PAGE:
Bay, 2-for-7

Note: Wright was 30-for-91 with runners in scoring position prior to that stretch; Pagan 24-for-64 and Barajas 16-for-56.

2. Dysfunctional front office

There has to be a disconnect somewhere when injured stars Carlos Beltran and Jose Reyes and management continually have breakdowns in communication over injuries, return dates, etc. And it happened again this season more than once.

Who is running the show?  The Wilpons?  Minaya?  Nobody seems to know, resulting in the Mets’ front office becoming a laughing stock.  Questionable long-term investments in Luis Castillo, Oliver Perez and Jason Bay, among others have helped the Mets’ decide to fly Minaya coach on airflights.  Minaya and Manuel seem to be dead men walking at this point.

The front office took hits for not being able to effectively handle the Perez mess at the most crucial time of the season and endured ridicule over the Francisco Rodriguez abuse situation and revelations of his past bad behavior.  And they couldn’t seem to pull the trigger on deadline trades that could have helped the club.

Manuel doesn’t escape scrutiny, blowing out Fernando Nieve, who pitched 20 times by May 9, and stagnating top pitching prospect Jenrry Mejia’s development by adding him to the bullpen Opening Day instead of having him pitch every fifth day in the minor leagues.  Manuel lacked the presence and fire to get the most out of mercurial shortstop Jose Reyes and others, insisted on playing Jeff Francoeur and batting Luis Castillo and Ruben Tejada at the top of the order.

3. Jason Bay power outage

Boston GM Theo Epstein was ripped when he wouldn’t ante-up for Bay in the offseason, but whose laughing now?

Bay, who signed for four years and $66 million, hit .259 with a career-low .402 slugging percentage to go with a .749 OBA – second lowest in his career – with six homers and 47 RBI in 95 games before a concussion ended his season.

Among players with 400 plate appearances and a .400 slugging, Bay has the seventh lowest HR percentage (1.72) this season and by far the lowest among players who at one time hit 30 homers.

Bay hit two homers in his last 33 games (both in same game) and hit .170 with a .443 OPS in his final 14 games when the Mets were going through a July power drought.  He had a 6.72 HR percentage last season in Boston with 36 blasts.

One positive note for Bay-lovers.  The 32-year-old posted a.830 OPS at Citi Field.

4. Mike Pelfrey slump

I think everybody in Mets nation has bought into Pelfrey as a solid starting pitcher.  He’s the 10th right-hander in franchise history to post 15 wins, and Pelfrey started 2010 great and is finishing strong.  Unfortunately, however, most fans are fixated on Pelfrey’s slump, which happened to coincide with New York’s offensive woes in July and August.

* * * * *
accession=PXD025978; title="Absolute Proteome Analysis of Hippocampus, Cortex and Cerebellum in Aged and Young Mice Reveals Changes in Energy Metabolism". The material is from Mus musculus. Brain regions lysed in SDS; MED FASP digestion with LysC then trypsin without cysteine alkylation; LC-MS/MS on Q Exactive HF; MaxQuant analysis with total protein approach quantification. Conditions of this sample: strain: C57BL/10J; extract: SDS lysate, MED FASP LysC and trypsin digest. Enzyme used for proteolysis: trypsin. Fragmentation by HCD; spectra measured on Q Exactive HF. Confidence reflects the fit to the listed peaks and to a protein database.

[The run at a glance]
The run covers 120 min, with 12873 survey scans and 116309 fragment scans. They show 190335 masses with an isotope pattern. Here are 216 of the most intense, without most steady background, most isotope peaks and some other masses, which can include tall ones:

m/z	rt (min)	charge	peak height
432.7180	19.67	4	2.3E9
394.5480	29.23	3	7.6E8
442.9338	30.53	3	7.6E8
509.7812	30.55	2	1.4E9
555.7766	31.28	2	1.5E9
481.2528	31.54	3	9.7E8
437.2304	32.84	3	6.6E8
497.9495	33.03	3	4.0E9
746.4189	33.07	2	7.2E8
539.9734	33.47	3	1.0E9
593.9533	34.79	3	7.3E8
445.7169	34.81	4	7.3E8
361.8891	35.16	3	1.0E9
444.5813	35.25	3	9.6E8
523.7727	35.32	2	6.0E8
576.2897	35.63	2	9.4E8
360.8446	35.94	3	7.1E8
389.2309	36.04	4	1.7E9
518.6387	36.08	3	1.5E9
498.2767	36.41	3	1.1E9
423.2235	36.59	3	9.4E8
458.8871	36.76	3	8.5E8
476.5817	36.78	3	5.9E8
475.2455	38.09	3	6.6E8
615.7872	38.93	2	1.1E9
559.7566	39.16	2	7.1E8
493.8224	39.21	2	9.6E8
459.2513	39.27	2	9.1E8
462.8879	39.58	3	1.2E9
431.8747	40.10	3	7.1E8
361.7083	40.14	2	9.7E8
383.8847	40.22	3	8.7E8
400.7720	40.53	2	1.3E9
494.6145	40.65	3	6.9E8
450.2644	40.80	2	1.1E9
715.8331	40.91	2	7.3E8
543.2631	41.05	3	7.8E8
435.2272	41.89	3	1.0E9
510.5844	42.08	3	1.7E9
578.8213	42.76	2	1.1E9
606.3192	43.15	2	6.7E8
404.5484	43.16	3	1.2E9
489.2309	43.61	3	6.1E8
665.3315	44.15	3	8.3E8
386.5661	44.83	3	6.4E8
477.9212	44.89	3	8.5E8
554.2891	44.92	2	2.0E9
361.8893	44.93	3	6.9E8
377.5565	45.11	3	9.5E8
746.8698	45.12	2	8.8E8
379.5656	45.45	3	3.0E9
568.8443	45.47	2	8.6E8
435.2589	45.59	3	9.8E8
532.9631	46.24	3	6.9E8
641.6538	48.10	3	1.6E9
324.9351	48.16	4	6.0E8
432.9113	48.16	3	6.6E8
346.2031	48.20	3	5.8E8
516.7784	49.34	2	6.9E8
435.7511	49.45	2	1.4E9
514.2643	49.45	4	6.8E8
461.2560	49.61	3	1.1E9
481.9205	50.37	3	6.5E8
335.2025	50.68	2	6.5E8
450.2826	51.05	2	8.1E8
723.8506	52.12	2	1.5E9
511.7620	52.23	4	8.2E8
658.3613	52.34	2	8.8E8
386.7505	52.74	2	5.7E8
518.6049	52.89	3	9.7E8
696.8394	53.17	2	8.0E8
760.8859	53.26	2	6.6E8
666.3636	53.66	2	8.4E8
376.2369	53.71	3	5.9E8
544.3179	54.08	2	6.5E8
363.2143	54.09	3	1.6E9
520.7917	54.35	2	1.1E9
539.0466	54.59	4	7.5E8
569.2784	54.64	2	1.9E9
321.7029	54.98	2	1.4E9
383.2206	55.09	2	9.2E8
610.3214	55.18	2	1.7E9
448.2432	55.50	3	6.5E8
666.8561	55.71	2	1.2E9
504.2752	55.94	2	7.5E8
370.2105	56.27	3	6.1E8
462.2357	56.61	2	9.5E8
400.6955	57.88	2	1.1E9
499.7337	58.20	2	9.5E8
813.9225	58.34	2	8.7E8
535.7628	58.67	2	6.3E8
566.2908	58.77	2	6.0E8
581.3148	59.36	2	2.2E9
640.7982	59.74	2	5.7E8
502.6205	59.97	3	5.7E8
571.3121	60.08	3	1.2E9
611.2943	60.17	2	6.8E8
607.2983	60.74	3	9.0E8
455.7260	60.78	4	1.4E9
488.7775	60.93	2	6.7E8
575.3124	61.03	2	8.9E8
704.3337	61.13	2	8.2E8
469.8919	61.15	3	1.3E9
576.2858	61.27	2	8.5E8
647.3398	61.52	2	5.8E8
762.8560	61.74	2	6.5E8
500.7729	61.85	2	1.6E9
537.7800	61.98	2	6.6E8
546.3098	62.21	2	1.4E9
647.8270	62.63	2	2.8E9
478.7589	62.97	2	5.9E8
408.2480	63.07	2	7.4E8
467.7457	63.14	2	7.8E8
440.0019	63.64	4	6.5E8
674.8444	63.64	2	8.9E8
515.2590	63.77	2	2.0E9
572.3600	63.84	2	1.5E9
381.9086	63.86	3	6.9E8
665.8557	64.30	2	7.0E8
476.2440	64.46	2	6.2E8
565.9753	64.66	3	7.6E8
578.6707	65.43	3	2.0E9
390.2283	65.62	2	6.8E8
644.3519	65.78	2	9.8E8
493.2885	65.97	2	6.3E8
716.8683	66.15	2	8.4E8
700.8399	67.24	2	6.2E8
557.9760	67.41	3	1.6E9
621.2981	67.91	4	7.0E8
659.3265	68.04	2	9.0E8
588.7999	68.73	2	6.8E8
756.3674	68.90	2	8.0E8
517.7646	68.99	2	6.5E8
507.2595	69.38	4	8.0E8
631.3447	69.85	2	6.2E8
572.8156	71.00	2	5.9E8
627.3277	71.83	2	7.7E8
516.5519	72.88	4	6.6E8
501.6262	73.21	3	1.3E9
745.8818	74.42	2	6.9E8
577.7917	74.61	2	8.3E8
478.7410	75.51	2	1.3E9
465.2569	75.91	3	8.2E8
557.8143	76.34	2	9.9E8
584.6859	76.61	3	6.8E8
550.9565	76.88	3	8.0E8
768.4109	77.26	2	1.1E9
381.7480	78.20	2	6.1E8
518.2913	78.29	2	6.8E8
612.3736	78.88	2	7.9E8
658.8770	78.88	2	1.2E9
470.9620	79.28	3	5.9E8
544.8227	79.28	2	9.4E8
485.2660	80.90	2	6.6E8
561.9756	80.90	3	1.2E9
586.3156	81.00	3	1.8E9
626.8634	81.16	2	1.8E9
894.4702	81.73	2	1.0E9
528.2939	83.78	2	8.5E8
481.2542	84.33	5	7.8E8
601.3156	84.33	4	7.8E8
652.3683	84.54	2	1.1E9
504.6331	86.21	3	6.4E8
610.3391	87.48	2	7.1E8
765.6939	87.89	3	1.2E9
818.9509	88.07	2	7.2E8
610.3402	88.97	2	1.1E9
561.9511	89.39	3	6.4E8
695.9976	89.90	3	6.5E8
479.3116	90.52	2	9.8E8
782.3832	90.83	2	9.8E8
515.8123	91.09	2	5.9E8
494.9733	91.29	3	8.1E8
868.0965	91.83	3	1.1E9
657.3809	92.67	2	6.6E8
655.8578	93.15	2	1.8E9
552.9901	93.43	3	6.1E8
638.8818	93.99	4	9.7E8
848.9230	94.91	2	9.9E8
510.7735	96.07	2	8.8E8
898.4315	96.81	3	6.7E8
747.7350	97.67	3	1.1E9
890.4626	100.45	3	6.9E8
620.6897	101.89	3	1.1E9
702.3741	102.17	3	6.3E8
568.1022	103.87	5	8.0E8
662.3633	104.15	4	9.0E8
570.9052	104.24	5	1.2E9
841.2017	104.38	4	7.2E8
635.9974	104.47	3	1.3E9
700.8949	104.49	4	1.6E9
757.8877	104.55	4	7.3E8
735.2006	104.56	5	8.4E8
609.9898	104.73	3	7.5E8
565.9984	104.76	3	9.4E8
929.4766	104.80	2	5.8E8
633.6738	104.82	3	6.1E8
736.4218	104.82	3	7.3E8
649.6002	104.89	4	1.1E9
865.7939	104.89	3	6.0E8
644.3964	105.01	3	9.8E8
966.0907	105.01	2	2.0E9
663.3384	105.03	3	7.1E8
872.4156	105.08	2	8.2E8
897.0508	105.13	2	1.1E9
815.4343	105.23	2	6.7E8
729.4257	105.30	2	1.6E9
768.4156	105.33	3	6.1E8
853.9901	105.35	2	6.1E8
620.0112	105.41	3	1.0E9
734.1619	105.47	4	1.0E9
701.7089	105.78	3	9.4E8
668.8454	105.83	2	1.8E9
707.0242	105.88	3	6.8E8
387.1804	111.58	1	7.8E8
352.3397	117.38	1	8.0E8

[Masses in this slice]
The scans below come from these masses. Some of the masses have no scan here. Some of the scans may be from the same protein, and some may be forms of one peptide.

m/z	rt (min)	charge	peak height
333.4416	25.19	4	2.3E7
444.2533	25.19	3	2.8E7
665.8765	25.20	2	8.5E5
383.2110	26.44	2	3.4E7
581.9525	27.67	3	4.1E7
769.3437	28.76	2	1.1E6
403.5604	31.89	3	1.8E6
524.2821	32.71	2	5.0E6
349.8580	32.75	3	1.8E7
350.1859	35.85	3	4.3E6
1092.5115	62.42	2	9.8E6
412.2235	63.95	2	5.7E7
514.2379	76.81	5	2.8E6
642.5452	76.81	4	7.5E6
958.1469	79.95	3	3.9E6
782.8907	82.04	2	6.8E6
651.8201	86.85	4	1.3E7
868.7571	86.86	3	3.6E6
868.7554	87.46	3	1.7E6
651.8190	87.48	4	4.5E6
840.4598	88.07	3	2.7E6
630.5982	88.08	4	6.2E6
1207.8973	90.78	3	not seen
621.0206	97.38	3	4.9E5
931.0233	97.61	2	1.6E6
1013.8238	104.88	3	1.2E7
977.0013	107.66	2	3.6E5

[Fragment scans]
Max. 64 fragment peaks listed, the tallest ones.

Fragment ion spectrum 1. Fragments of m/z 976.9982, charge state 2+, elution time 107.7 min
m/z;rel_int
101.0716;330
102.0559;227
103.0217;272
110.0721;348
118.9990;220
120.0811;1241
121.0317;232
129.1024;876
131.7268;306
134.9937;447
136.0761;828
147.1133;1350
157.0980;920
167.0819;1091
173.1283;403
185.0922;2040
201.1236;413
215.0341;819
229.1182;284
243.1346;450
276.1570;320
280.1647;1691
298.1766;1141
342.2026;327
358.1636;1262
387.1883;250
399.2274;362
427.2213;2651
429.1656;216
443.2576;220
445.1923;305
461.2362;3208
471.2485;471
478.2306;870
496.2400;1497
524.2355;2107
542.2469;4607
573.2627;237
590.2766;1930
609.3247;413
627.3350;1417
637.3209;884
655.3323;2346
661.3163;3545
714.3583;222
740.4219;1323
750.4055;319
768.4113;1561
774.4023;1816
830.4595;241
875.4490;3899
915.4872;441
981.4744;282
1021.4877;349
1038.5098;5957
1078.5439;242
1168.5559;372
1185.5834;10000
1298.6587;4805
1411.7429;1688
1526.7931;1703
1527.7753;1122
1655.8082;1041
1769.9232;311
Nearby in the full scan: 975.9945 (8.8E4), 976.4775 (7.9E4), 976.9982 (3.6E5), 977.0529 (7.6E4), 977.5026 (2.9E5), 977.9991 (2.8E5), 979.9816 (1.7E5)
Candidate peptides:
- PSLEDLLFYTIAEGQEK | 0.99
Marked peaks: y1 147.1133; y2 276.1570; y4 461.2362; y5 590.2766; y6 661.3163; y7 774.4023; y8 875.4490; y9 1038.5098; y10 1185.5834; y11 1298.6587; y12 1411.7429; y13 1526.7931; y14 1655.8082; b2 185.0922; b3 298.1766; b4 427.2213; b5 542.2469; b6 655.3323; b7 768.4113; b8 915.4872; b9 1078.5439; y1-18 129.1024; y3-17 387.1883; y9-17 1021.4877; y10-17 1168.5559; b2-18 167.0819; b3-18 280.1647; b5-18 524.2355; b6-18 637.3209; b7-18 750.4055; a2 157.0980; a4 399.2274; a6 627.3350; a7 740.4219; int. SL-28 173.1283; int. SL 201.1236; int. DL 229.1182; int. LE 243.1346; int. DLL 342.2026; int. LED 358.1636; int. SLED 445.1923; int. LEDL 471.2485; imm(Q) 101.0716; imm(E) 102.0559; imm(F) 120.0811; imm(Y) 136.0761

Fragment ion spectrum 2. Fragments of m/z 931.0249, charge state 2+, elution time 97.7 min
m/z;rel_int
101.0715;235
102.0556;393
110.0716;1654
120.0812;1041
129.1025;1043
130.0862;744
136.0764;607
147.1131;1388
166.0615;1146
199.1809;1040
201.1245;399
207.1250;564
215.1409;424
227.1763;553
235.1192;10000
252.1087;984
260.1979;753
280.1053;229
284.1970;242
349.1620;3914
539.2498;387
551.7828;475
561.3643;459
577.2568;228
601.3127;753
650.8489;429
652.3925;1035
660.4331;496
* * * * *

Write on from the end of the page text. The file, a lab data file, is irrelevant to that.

And it was bad. After starting 10-2 with a 2.71 ERA, Pelfrey went 0-4 with a 9.00 ERA in seven starts from June 30-Aug. 4, getting tagged for 62 hits and 16 walks in 30 innings.

It was too late for the Mets by the time the 2005 first-rounder turned it around, going 5-3 with a 2.85 ERA in his last nine starts.

5. Second base production – or lack thereof

Check out these OPS numbers:  Luis Castillo, .606, Alex Cora, .543, Ruben Tejada, .561.  Among players with 169 TPA, Cora is third worst, Tejada 9th and Castillo, 15th.  The trio has combined for one homer, 50 RBI and 67 runs in 686 plate appearances.

Among major league second basemen, the Mets rank last in OPS (.583) and homers (1) and 29th in average (.222) and doubles (19).

With the Mets second basemen mostly batting second, New York ranks 29th in the majors in OPS (.652), batting (.246) and homers (4) from the No. 2 spot.

6. David Wright slump

When the Mets needed a lift most from their best player, Wright couldn’t deliver.

Wright was third in the NL in RBI with 64 in 82 games on July 1, batting .317 with a .941 OPS.

When New York went 18-31 from July 7- Sept 1, Wright hit .242/.710 OPS and 22 RBI.  He was 5-for-39 with runners in scoring position and endured skids of 3-for-27, 2-for-33 and 1-for-15 during that period.  He has added a 5-for-39 skid in September.

Wright is a few strikeouts shy of  Tommie Agee and Dave Kingman’s franchise record of 156 strikeouts.

7. Rod Barajas disappearing after great start

Of his 12 homers, Rod Barajas had three multiple-homer games and belted game-winning homers in the ninth inning on May 4 & 7.

Barajas hit .269 with an .844 OPS in his first 41 games through May 31 with 11 homers and 30 RBI.  He hit .163 with a .444 OPS in his last 33 games with a homer and four RBI.  He had one RBI in June.

In 2009 at Toronto, Barajas was batting .311 with a 823 OPS and 34 RBI in his first 44 games before finishing the last 91 games with .194 average, .598 OPS and 48 RBI.

Can Josh Thole take over full time?  Thole had four RBI in his first nine at-bats, but just nine in his last 162 at-bats.  He is batting .241 with a .564 OPS in September with two RBI in 54 at-bats.

8. The struggles of Pedro Feliciano